In 2017, we were designated as a UCL Beacon School in Holocaust Education, and in 2018 we became the tenth school in the country to be awarded Quality Mark status for our Holocaust and Genocide Awareness work. The detailed report regarding our inspection can be found here. Our Beacon School status has helped us in expanding and developing our genocide awareness work with students as it has built our network of links with other organisations and groups with similar goals to our own. Students have benefitted from being able to collaborate with students from other schools across the country, most notably through working with the Genocide 8020 group at Hampton School to produce and present about a textbook and a newspaper about genocide, which can be accessed here. Students have collaborated with other schools through taking part in a Time to Take Action on Bosnia workshop and legacy project run by the Centre’s Nicola Wetherall at the Royal Wooton Bassett Academy and working with three other schools from the Midlands to share learning about the Srebrenica genocide. Through presenting to large groups of students and adults in unfamiliar and sometimes awe-inspiring locations such as parliament, our students have developed their confidence and have been inspired to become change activists who are passionate about raising awareness of issues and problems facing society. We are privileged to have met and heard the testimony of inspirational genocide survivors such as Safet Vukalic, Resad Trbonje and Eric Mwanbe. Our work with Remembering Srebrenica gave myself and three students the opportunity to visit Bosnia, staying in Sarajevo, travelling to Srebrenica and having the privilege of meeting the mothers of Srebrenica. The whole school were moved and inspired by what they learnt from these student ambassadors and we are proud as a community to have raised over £1000 towards the building of a new education centre for the Remembering Srebrenica charity and over £500 for the Most Mira charity which aims to build a peace centre in Bosnia.
Our work to educate ourselves and to continue to raise awareness has continued in 2020. Our genocide awareness group produced a moving memorial flame and exhibition, which was displayed at Telford and Wrekin’s service of commemoration to mark Holocaust Memorial Day in January. Two year 12 students were fortunate to attend this ceremony with Mr Scott and to hear the testimony of a survivor of the genocide against the Tutsi. They produced a series of tutor time activities to share this story with their peers and ensure that the whole school were able to commemorate the 25th anniversary of the genocide in Rwanda. In February, two sixth form students took part in Belsen 75 with Mrs Seys, attending seminars to educate themselves about the concentration camp at Bergen-Belsen before, during and after its liberation by British forces on 15th April 1945 and spending a day visiting the site of the former camp in Northern Germany. Despite the Covid-19 related lockdown disrupting their original plans for sharing their learning through legacy projects in school, the students have produced a blogpost and a lesson Powerpoint about their experiences, which have been shared with online communities of history teachers, as well as producing an Instagram page to share their learning with their peers. Meanwhile, the human rights and genocide awareness group, newly renamed Girls Against Genocide, continues with its work in the face of school closures with group members working remotely to collaborate on a website aimed at raising awareness of genocides and of the group’s work. We look forward to sharing the results of this work in due course.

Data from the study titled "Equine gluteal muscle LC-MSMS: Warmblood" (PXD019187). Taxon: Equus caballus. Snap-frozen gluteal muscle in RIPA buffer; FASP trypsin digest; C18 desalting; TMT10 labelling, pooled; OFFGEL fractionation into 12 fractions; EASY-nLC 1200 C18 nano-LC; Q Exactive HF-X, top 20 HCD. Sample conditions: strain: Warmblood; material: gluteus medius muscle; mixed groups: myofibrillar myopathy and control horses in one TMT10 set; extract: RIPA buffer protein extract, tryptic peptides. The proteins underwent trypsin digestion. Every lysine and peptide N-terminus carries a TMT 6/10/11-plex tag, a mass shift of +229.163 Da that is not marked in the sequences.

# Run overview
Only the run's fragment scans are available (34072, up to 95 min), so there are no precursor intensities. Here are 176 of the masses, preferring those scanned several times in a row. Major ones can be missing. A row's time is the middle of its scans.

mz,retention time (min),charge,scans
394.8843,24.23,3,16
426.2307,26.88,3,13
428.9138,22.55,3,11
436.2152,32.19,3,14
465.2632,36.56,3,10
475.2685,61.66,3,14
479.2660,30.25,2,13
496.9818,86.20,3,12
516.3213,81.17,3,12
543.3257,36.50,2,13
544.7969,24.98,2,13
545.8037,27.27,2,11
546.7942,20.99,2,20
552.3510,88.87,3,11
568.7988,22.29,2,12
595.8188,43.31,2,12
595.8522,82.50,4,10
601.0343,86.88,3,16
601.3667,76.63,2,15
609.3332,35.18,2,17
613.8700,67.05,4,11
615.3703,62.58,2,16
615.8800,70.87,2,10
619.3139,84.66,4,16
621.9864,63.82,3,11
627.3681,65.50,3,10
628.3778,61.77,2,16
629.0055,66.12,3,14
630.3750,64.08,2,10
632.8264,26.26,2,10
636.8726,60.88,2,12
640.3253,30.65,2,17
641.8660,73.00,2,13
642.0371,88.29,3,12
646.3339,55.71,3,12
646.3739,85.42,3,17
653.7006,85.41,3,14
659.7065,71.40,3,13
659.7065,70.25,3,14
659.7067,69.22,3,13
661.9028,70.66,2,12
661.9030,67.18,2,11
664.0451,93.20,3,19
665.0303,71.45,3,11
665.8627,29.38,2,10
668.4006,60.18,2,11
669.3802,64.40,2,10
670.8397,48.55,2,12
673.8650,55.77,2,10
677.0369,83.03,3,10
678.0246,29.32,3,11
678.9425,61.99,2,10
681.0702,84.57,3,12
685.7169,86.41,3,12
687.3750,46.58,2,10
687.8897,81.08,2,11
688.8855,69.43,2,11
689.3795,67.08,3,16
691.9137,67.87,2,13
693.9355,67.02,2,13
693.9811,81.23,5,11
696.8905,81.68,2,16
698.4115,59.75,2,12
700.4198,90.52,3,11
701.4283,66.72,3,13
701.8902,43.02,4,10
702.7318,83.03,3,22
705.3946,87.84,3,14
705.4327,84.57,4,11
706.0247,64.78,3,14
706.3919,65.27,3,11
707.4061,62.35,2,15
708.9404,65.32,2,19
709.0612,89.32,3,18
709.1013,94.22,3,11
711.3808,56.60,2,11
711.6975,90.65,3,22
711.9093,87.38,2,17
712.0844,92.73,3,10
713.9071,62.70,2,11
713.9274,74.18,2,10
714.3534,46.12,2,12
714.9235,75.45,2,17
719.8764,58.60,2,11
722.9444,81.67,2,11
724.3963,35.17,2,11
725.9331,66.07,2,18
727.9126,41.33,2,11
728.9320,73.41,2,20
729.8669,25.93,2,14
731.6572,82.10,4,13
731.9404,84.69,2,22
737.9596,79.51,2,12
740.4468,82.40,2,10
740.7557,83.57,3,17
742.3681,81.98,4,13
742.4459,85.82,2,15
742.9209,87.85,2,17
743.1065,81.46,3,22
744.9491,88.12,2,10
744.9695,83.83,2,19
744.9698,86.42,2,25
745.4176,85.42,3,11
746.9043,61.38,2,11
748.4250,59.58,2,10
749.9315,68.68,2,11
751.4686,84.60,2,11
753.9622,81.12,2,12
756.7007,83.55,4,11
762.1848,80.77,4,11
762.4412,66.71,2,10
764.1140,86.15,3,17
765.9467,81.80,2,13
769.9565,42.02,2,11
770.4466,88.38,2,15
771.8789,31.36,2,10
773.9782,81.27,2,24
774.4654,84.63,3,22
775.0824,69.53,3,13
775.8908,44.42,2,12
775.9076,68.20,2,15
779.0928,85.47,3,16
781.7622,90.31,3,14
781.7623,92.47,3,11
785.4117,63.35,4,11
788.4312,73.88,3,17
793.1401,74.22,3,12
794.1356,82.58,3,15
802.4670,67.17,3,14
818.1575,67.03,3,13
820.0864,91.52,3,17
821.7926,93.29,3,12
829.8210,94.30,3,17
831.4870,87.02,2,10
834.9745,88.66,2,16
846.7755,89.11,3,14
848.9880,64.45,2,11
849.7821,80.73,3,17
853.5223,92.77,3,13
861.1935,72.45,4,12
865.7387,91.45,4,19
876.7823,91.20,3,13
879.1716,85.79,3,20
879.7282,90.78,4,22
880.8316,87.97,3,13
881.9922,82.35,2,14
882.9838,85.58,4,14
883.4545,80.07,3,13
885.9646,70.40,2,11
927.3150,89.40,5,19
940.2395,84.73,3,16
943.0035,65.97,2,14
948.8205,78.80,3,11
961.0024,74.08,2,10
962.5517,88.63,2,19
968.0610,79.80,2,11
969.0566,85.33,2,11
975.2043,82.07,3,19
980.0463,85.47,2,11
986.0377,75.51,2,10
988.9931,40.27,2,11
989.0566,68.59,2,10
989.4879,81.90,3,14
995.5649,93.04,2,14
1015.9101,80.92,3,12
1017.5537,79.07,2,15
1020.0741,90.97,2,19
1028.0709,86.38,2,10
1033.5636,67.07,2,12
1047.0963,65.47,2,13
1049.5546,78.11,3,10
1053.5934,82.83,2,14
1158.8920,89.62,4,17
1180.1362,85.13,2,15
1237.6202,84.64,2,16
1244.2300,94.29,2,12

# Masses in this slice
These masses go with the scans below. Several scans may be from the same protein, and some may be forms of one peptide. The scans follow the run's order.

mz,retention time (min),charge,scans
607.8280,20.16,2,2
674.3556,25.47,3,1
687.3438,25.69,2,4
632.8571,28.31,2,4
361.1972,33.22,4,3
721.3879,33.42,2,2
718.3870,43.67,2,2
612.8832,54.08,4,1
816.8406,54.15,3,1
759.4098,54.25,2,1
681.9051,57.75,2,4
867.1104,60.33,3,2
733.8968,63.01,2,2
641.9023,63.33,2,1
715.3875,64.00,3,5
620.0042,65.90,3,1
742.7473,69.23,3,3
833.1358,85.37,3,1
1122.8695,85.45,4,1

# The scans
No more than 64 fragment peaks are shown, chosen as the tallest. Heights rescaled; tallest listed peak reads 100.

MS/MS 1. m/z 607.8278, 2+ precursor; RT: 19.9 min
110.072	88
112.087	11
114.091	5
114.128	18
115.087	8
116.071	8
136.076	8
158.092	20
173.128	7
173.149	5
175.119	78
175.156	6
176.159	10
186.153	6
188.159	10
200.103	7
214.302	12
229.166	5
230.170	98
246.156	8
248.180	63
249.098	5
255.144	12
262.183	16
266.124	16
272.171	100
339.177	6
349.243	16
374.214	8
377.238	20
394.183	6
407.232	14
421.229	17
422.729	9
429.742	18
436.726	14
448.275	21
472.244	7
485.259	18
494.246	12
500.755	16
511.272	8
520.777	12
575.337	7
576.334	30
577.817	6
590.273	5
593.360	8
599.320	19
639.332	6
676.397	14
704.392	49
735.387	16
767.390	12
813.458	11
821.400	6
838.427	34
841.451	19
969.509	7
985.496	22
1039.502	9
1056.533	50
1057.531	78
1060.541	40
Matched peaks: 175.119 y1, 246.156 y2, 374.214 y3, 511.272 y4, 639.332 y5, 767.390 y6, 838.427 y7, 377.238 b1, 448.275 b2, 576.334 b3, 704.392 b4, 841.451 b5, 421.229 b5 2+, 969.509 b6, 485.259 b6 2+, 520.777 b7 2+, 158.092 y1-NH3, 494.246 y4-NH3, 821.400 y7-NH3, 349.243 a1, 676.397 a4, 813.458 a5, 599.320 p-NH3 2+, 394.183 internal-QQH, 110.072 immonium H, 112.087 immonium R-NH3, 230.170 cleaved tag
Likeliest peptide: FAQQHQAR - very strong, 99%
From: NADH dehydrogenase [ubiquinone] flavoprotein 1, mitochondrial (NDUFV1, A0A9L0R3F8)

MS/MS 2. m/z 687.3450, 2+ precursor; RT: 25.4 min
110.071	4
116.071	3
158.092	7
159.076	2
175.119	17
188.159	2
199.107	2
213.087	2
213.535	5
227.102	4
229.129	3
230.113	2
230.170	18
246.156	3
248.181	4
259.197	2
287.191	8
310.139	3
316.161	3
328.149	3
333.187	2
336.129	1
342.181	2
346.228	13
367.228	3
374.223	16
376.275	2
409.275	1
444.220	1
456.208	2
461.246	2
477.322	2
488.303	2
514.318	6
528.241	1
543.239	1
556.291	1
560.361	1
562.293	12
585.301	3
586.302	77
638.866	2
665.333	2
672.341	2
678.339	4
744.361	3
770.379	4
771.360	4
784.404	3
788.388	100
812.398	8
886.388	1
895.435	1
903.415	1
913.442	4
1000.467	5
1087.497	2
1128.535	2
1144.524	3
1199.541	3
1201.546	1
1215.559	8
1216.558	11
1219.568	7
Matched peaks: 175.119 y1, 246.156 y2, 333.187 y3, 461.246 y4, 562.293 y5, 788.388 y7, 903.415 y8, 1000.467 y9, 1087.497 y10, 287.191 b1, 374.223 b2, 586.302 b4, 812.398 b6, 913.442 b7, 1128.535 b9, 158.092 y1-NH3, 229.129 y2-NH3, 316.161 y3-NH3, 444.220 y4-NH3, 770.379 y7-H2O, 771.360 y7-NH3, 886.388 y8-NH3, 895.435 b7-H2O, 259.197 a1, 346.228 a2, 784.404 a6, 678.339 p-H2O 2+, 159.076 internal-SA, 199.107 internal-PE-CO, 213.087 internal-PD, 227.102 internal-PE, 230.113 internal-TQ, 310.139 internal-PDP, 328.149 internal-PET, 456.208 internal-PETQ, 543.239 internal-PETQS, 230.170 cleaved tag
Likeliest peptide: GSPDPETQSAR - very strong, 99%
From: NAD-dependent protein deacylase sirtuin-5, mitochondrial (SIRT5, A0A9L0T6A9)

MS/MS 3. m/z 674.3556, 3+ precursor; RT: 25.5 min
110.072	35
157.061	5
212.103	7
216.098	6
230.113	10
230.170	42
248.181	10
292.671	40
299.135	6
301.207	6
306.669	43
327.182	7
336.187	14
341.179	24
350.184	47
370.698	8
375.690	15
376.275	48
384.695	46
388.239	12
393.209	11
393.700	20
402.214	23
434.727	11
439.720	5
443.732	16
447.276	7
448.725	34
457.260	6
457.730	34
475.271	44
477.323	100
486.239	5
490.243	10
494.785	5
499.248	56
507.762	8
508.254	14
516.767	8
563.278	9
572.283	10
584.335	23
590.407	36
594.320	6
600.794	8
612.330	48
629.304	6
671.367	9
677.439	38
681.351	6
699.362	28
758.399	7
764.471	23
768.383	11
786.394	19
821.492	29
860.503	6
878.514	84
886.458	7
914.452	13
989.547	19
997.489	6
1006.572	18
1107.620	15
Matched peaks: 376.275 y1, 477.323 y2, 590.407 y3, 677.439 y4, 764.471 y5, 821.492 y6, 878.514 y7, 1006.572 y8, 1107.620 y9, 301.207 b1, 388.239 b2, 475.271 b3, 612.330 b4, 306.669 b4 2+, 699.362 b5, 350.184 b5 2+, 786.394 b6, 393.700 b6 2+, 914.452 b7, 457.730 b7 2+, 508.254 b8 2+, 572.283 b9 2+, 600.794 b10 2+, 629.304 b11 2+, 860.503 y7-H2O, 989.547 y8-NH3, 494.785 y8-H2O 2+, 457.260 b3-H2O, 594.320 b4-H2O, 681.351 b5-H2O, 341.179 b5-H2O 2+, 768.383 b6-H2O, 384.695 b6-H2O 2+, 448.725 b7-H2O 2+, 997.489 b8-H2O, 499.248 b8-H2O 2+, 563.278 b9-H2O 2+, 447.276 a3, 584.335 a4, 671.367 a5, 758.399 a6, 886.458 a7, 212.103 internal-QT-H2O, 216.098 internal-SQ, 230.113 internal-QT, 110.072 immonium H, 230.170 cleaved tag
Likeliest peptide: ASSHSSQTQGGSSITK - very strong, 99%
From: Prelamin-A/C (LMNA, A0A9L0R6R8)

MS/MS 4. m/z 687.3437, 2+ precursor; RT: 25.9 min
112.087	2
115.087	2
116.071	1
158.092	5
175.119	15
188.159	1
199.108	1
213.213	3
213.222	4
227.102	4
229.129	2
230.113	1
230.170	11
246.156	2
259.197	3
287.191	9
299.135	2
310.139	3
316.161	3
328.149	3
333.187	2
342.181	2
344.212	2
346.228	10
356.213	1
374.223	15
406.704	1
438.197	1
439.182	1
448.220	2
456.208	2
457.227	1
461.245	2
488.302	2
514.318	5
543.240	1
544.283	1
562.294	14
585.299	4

Below you can find some photographs from Mrs Seys and three sixth formers' visit to Srebrenica in 2018.